- MultiCharts uses the so-called Random Flip Mutation. With this Mutation type, each gene can be replaced with any other possible gene on random basis.
- In the Mutation Probability field, the probability of a mutation for each individual is specified; the usual value range is 0.01-0.05, with the default value of 0.05.
- Tip: An excessively large Mutation Probability value will cause the search to become a primitive random search.
- GA Subtypes and Replacement Schemas
- GA subtype defines the way that GA creates new individuals and replaces old individuals when creating next generations.
- GA subtype can be set in the Genetic Algorithm Subtype section.
- Two GA subtypes are available: Basic and Incremental.
- Basic subtype is the standard so-called “simple genetic algorithm”. This algorithm uses non-overlapping generations and Elitism mode (optional). For each generation, the algorithm creates an entirely new population of individuals (if the Elitism option is selected, the most fit individuals move on to the next generation).
- Elitism
- Elitism mode, available for the Basic GA subtype only, allows the fittest individuals to survive and produce "children" over a span of multiple generations.
- Incremental subtype does not create an entirely new population for each generation. It simply adds only one or two children to the population each time the next generation is created. These one or two children replace one or two individuals in the previous generation. The individuals to be replaced by the children are chosen according to the Replacement Schemas used.
- Replacement Schemas
- Replacement Schemas are available for Incremental subtype only. Schemas define how a new generation should be integrated into the population. There are three schemes available: Worst, Parent, and Random.
- Worst – least fit individuals are replaced
- Parent – parent individuals are replaced
- Random – individuals are replaced randomly
- The fitness of each individual is evaluated and the least fit individuals discarded.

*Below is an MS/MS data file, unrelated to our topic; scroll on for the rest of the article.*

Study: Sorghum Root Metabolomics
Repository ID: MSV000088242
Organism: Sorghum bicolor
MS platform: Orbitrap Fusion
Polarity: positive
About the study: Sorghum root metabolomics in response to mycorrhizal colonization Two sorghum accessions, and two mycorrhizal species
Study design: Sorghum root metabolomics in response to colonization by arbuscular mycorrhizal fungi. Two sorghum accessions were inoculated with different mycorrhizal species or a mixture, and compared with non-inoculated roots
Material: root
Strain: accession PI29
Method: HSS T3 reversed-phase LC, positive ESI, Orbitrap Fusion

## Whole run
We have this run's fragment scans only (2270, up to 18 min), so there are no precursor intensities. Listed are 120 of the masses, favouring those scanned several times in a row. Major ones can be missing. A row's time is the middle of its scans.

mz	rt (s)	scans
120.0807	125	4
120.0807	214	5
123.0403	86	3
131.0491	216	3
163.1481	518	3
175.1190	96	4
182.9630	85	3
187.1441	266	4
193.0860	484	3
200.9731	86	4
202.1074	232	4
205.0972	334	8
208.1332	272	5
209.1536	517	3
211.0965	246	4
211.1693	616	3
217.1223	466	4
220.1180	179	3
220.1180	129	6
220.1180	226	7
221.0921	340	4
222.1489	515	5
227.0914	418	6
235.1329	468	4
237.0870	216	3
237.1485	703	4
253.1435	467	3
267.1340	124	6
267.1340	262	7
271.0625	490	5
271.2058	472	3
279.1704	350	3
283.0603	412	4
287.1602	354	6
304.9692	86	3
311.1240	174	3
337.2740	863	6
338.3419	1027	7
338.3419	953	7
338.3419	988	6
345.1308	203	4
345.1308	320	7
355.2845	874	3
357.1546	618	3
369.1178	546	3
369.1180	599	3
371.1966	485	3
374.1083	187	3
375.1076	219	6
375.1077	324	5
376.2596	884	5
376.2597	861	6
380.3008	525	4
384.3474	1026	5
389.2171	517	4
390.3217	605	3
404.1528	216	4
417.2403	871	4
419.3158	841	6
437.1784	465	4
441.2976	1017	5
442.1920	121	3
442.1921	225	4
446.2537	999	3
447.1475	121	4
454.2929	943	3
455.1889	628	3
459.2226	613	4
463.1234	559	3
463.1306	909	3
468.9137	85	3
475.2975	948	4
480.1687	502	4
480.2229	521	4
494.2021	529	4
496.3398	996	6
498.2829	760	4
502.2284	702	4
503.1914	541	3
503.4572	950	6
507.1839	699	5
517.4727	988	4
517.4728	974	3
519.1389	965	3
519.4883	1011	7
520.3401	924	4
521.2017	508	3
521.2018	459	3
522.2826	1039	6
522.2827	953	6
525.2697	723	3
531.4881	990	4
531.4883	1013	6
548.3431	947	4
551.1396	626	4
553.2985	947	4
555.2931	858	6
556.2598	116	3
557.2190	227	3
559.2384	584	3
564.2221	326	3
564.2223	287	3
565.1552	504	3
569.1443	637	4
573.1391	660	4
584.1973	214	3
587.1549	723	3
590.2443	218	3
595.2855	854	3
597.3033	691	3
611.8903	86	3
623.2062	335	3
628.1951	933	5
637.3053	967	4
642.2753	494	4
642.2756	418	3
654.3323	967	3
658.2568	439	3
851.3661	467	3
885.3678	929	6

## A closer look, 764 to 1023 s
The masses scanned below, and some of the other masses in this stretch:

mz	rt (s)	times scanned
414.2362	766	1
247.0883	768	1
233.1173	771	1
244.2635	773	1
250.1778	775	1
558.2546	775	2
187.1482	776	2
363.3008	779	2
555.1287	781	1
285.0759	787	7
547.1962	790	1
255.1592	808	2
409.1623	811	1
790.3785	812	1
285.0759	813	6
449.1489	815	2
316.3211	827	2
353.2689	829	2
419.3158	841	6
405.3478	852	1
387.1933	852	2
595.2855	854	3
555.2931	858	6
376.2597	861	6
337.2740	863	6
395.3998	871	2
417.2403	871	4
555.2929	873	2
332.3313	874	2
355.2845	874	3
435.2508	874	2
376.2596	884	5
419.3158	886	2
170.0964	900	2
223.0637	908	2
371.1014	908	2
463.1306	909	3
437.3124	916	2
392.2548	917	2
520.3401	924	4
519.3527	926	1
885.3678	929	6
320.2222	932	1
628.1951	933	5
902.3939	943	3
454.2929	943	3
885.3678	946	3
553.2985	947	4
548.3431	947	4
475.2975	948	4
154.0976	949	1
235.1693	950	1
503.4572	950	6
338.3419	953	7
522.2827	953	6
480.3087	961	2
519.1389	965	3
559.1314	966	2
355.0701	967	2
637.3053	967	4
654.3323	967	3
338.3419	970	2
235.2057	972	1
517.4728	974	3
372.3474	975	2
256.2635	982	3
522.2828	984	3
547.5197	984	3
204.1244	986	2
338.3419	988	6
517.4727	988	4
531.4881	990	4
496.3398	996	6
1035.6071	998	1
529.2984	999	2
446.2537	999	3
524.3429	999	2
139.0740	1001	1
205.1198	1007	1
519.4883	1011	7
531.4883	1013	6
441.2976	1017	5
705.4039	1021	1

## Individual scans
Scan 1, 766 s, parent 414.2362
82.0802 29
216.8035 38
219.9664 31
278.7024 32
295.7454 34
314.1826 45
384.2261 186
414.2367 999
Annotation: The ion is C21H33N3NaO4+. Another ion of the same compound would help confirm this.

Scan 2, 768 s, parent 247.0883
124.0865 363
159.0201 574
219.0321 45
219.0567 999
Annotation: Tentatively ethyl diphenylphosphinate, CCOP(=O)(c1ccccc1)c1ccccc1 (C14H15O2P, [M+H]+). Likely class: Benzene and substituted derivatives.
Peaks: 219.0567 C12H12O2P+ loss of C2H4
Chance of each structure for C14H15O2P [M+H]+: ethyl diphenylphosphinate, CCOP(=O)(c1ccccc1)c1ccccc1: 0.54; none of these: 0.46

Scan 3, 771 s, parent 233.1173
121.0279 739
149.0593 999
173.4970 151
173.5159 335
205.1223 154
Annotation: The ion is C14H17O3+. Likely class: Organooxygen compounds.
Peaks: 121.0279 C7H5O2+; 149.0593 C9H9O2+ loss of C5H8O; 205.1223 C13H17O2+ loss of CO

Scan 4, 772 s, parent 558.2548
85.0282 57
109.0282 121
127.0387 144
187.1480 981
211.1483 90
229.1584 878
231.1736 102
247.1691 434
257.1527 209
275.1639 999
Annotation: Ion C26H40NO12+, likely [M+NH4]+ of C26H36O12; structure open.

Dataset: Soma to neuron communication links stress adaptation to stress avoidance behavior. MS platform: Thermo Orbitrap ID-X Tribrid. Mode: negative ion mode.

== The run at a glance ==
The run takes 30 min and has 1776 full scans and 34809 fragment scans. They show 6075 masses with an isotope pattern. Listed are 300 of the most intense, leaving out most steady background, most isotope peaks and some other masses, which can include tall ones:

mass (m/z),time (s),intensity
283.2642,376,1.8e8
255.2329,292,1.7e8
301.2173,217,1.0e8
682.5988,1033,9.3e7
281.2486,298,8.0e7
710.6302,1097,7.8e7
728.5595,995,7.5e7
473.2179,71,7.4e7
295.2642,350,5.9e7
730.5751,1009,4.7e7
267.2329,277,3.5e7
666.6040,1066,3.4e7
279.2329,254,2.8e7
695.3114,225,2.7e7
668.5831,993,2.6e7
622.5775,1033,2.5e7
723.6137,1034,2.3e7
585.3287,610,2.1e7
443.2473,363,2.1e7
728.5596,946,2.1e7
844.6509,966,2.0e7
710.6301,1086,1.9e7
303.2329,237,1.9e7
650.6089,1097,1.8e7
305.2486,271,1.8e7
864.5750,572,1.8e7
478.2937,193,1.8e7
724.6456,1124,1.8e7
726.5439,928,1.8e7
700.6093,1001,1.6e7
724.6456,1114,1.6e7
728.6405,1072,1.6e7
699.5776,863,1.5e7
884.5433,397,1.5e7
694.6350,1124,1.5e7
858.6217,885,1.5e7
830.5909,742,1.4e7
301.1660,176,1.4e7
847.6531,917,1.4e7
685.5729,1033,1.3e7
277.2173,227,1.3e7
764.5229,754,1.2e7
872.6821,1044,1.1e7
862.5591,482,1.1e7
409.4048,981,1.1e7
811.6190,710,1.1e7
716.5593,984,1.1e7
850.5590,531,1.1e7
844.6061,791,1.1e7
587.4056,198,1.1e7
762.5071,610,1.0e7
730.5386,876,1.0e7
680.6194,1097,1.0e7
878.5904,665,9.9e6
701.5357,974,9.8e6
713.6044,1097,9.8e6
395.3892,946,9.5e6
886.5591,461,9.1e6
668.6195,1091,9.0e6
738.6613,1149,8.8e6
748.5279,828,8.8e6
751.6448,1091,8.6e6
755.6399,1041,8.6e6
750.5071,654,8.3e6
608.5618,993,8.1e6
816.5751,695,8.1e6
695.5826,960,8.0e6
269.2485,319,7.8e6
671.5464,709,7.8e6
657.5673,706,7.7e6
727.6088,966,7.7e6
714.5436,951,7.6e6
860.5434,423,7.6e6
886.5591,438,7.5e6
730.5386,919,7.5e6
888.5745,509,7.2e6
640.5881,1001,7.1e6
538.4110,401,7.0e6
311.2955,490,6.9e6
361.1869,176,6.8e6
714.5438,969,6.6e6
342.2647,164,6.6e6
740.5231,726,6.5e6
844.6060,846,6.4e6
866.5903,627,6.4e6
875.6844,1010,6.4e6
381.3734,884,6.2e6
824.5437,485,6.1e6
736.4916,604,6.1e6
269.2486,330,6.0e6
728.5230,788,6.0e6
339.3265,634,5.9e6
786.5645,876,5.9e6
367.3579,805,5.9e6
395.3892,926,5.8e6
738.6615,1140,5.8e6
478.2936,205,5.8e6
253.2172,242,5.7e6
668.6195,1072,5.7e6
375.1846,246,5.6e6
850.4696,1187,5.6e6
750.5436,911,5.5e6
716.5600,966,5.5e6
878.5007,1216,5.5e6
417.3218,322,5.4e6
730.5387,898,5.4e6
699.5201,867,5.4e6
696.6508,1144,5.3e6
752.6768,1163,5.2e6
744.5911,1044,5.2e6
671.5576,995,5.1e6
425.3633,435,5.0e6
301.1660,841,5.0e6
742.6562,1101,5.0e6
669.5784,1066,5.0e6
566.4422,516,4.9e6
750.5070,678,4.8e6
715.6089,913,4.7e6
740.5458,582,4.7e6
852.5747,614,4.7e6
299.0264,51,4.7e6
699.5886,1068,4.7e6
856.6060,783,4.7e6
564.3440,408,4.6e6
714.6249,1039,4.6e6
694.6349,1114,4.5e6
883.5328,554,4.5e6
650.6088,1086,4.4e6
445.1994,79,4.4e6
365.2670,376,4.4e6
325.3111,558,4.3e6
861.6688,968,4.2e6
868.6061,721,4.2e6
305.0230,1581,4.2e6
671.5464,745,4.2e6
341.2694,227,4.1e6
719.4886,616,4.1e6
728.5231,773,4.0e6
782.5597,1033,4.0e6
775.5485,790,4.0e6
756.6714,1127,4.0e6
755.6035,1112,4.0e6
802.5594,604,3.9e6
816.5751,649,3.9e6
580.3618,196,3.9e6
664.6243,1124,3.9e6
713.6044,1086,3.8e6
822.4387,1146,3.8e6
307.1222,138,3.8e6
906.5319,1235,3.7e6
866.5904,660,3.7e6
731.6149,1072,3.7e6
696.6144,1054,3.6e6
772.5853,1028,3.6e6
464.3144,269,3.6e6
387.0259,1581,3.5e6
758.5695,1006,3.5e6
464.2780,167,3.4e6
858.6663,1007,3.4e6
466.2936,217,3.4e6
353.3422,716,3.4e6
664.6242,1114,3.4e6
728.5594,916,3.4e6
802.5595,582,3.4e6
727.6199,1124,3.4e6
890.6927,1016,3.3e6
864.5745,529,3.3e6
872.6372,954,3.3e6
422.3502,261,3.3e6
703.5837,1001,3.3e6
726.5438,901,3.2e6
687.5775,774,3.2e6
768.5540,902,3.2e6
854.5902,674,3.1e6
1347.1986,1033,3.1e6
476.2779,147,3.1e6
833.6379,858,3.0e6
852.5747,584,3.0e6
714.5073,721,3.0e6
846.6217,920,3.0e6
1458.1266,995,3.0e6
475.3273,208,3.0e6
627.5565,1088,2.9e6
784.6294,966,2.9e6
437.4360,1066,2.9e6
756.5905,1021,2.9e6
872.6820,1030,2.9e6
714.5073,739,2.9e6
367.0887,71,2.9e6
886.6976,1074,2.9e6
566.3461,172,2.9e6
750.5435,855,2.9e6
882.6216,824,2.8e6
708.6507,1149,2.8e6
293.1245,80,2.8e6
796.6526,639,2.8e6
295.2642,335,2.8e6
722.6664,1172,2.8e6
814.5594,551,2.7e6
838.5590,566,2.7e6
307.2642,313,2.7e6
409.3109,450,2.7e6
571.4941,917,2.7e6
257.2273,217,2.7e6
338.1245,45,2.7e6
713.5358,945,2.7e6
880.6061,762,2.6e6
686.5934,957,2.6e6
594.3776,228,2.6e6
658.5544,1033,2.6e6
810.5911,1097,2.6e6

- The process is repeated, until the specified degree of convergence or generation number is reached (depends on GA setting selected).
- GA Convergence Type
- Genetic Algorithms optimization process has no implicit final result and thus can proceed forever. Therefore, an "ending-point" must be specified, indicating when the optimization process must come to an end.
- Two GA optimization "ending-point" criteria types can be selected: Terminate-Upon-Generation and Terminate-Upon-Convergence.
- Terminate-Upon-Generation will stop the optimization process once the specified Maximum Number of Generations is reached.
- Terminate-Upon-Convergence will stop the optimization process once the defined Convergence Rate is reached, or once the defined Maximum Number of Generations is reached.
- GA optimization "ending-point" criterion is selected in the Conversion Type section.
- The desired Maximum Number of Generations, Minimum Number of Generations, and Conversion Rate can be set in the corresponding text boxes.
- Convergence Rate
- Convergence Rate of generations is the ratio between the Convergence value of the two most recent generations and the Convergence value of the current generation and the generation N generations ago.
- GA calculation is stopped after meeting С [x – N] / C [x] >= P condition where:
- x – ordinal number of the current generation;
- С[x] – convergence value of the two most recent generations;
- N – defined minimal number of the generations;
- P - convergence rate; values used are usually close to 1, with the default value of 0.99.
- Note: Convergence Rate is not calculated for generations that have an ordinal number less than the defined minimal number of the generations.
Further Reading
This is only a brief introduction to genetic algorithms. We recommend that you learn more about GA on the Internet, e.g. [Wikipedia]